This review may contain spoilers. I can handle the truth.
Victor S. K. P.’s review published on Letterboxd:
This review may contain spoilers.
Youth is like Summer. Filled with color and promise. Seeds spur into large, tender plants. But with age, the ripe and the raw become strong and distant. As a thick outer layer is built to protect oneself from the cruelties of the world, the friction between man and nature in which passion lies fades.
Yet there are murmurings of a place in which one's hopes could come true. Alas, the journey there is one of irrationality. Faith and superstition rely on odd, convoluting dogmas on the journey to one's hopes and desires. That's because either don't come true or, perhaps more likely, those desires are contorted and utterly selfish.
Thus, one is left in an achromic world of despair and tragic sorrow. One lives to meet one's needs, and spends the rest of his time drifting further away from reality, into the darker puddles of the devil's drink.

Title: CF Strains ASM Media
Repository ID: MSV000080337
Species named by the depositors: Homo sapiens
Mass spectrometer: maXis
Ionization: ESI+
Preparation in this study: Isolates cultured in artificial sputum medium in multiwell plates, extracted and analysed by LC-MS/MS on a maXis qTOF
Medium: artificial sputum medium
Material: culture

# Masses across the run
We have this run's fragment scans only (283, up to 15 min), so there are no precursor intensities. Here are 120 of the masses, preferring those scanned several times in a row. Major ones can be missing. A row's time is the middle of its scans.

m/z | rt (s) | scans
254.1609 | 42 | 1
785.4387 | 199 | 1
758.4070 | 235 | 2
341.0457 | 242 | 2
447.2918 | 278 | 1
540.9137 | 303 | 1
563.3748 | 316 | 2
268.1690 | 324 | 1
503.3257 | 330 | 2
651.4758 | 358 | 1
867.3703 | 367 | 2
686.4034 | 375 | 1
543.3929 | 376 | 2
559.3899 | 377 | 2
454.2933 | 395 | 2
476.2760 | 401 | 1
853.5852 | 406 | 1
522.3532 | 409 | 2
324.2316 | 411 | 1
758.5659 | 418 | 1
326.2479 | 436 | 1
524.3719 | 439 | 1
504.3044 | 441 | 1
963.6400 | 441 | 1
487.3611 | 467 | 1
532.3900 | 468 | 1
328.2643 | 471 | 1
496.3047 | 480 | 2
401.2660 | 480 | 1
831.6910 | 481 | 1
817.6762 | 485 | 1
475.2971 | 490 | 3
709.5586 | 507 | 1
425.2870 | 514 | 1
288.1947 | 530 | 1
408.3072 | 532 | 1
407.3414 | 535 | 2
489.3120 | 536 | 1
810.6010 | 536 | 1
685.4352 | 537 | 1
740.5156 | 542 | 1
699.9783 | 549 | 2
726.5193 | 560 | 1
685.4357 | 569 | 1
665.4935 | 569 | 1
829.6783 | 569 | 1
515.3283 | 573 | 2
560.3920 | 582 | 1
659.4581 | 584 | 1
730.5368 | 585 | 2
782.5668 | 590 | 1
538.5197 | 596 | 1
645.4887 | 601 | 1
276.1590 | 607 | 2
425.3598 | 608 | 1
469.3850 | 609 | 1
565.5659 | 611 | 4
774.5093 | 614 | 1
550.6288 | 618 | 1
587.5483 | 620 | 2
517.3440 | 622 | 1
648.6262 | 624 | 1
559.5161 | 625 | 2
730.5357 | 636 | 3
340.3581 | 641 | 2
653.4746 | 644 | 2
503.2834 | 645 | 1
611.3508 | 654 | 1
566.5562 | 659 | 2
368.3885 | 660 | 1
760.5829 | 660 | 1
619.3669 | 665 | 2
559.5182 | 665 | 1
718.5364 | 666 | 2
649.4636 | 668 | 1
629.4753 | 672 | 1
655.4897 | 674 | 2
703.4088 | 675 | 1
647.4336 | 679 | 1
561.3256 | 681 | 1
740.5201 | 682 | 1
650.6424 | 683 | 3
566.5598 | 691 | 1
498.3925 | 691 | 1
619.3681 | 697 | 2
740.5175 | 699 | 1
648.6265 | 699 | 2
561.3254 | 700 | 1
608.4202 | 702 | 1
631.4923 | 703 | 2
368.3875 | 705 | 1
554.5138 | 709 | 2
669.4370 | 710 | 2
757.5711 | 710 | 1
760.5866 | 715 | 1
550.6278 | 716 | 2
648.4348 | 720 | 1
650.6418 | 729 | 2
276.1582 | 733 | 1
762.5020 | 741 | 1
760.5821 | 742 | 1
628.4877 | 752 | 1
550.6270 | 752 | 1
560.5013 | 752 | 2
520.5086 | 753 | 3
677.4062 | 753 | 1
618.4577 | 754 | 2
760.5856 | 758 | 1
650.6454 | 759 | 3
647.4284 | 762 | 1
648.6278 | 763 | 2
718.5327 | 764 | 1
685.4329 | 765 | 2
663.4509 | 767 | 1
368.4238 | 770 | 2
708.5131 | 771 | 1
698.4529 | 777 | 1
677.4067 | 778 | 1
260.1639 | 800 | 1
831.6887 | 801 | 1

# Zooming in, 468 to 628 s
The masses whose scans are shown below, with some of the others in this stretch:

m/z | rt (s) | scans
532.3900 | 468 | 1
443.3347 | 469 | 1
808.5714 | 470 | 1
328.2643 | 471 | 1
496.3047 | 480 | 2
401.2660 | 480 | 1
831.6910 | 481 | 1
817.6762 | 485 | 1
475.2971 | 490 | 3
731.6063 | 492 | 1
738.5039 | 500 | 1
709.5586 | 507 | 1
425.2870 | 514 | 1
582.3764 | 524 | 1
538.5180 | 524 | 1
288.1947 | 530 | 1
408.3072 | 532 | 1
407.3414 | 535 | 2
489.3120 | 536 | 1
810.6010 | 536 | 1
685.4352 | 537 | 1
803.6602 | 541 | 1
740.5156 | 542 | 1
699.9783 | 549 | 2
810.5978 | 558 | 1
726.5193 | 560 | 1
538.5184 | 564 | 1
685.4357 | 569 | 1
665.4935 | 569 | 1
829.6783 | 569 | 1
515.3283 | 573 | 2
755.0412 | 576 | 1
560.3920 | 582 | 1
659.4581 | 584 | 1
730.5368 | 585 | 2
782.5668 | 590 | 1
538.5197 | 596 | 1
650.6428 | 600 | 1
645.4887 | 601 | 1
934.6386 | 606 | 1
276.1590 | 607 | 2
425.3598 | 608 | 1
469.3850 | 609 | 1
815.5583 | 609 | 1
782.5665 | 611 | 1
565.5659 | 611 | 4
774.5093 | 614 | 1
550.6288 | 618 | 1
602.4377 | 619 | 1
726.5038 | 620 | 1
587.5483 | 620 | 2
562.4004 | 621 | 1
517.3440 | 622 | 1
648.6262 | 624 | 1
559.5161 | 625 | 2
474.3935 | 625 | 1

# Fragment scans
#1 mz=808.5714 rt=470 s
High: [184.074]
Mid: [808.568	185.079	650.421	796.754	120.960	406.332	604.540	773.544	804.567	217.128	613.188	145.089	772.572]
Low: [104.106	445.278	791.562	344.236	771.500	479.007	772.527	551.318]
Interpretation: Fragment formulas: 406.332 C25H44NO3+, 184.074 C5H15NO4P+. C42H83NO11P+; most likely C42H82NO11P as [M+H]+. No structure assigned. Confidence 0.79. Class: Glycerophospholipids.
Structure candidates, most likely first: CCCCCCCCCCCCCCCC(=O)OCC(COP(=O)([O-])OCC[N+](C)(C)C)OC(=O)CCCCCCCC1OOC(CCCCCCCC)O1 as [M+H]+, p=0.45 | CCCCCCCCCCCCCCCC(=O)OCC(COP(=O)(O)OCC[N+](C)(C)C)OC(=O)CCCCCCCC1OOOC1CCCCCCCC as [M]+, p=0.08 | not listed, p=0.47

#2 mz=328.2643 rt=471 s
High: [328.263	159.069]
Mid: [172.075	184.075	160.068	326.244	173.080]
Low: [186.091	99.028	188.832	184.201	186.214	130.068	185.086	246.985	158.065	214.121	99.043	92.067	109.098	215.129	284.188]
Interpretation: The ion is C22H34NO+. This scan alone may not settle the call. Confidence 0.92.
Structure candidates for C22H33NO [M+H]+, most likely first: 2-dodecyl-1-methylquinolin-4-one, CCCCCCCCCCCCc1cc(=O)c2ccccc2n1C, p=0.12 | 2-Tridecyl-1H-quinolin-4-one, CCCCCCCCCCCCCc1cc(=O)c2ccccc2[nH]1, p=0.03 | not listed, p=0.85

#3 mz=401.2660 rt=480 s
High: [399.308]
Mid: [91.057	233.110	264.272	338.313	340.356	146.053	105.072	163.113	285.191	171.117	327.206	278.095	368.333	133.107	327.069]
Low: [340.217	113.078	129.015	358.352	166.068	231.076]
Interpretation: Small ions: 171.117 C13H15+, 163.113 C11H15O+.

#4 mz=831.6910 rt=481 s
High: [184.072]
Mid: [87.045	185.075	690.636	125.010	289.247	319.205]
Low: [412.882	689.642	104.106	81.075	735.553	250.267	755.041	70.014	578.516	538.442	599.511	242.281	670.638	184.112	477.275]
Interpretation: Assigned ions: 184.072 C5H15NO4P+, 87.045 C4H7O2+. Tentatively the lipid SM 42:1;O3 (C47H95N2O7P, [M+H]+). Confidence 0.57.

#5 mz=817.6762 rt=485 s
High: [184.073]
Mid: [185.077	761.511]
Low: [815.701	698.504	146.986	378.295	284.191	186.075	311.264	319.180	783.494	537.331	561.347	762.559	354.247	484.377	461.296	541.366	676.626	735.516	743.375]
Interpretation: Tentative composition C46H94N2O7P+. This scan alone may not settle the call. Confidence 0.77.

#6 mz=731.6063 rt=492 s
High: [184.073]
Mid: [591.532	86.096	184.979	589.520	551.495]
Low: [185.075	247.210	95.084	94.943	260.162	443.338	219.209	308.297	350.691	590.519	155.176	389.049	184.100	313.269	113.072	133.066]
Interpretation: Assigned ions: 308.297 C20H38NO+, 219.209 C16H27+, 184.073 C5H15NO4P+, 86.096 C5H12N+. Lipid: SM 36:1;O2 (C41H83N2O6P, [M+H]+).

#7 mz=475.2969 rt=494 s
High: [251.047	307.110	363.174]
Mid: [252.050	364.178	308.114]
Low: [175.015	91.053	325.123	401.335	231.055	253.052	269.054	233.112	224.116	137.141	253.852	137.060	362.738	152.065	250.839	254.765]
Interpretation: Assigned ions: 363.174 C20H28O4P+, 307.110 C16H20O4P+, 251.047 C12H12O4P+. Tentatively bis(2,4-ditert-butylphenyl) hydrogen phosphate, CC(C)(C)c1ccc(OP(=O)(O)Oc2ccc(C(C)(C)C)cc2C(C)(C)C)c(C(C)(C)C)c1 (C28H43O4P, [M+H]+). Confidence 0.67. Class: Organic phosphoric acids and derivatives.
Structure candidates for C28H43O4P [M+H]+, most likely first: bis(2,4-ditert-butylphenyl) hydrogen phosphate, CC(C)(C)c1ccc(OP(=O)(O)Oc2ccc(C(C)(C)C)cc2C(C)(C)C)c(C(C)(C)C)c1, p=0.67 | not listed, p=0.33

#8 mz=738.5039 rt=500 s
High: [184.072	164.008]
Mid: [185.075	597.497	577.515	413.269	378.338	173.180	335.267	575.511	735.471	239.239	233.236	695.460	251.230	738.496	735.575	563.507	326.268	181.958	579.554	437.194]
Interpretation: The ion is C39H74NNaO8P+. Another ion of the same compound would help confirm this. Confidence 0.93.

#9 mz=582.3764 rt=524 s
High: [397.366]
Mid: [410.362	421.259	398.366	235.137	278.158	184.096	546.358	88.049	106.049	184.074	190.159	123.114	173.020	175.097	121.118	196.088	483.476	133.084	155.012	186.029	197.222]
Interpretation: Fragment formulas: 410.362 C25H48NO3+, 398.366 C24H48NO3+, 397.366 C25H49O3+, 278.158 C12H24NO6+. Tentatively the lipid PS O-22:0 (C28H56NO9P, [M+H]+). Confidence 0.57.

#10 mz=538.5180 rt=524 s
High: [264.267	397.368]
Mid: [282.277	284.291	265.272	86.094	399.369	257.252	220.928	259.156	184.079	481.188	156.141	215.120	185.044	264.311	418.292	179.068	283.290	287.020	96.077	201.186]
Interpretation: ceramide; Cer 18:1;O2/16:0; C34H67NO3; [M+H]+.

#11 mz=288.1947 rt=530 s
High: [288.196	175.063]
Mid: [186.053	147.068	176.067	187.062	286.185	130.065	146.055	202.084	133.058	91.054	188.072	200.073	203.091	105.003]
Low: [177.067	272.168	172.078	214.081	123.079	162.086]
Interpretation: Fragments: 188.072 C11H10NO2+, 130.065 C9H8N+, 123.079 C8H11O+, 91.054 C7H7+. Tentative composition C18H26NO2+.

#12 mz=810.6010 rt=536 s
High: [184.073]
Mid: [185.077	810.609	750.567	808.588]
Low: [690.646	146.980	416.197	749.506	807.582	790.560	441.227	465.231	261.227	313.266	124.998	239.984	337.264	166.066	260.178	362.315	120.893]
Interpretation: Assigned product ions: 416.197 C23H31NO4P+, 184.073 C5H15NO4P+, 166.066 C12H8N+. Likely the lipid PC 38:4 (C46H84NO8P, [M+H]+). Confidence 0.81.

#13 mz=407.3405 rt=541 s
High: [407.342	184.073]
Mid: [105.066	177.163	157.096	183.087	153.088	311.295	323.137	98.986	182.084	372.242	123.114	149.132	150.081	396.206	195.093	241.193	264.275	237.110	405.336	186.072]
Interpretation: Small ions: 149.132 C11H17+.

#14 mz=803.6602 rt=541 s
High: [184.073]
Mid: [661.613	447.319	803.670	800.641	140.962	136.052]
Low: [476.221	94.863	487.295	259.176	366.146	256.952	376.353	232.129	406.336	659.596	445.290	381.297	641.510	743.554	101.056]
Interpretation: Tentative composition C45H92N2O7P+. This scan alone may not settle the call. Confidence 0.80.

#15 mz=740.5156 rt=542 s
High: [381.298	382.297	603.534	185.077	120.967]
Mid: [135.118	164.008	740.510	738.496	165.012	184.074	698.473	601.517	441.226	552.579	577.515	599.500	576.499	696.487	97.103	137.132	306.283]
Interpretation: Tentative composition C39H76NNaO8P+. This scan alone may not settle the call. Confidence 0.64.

However, amidst this tragedy, there is hope -- in children, for they still see the world in color. Alas, the child's Summer will soon end, as snowflakes drift by her. Winter is coming, and Summer's hope has no place in icy air. She has no legs -- the younger generation only occasionally relies on faith for support (in the form of her father). Indeed, she really has no form of support on which to stand. Yet she is mystical, and she control things from afar, in a way that's incomprephensible to us.
And the future that once was bright and warm and promising is now upon us, blending into our present. Cold, detached, silent, mysterious, and free of hope. Not because of fearsome oppression or great challenges. But because of a greater apathy that quietly drowns out our souls, as water slowly washes over old artefacts and places. We no longer walk on water. We lie beneath it.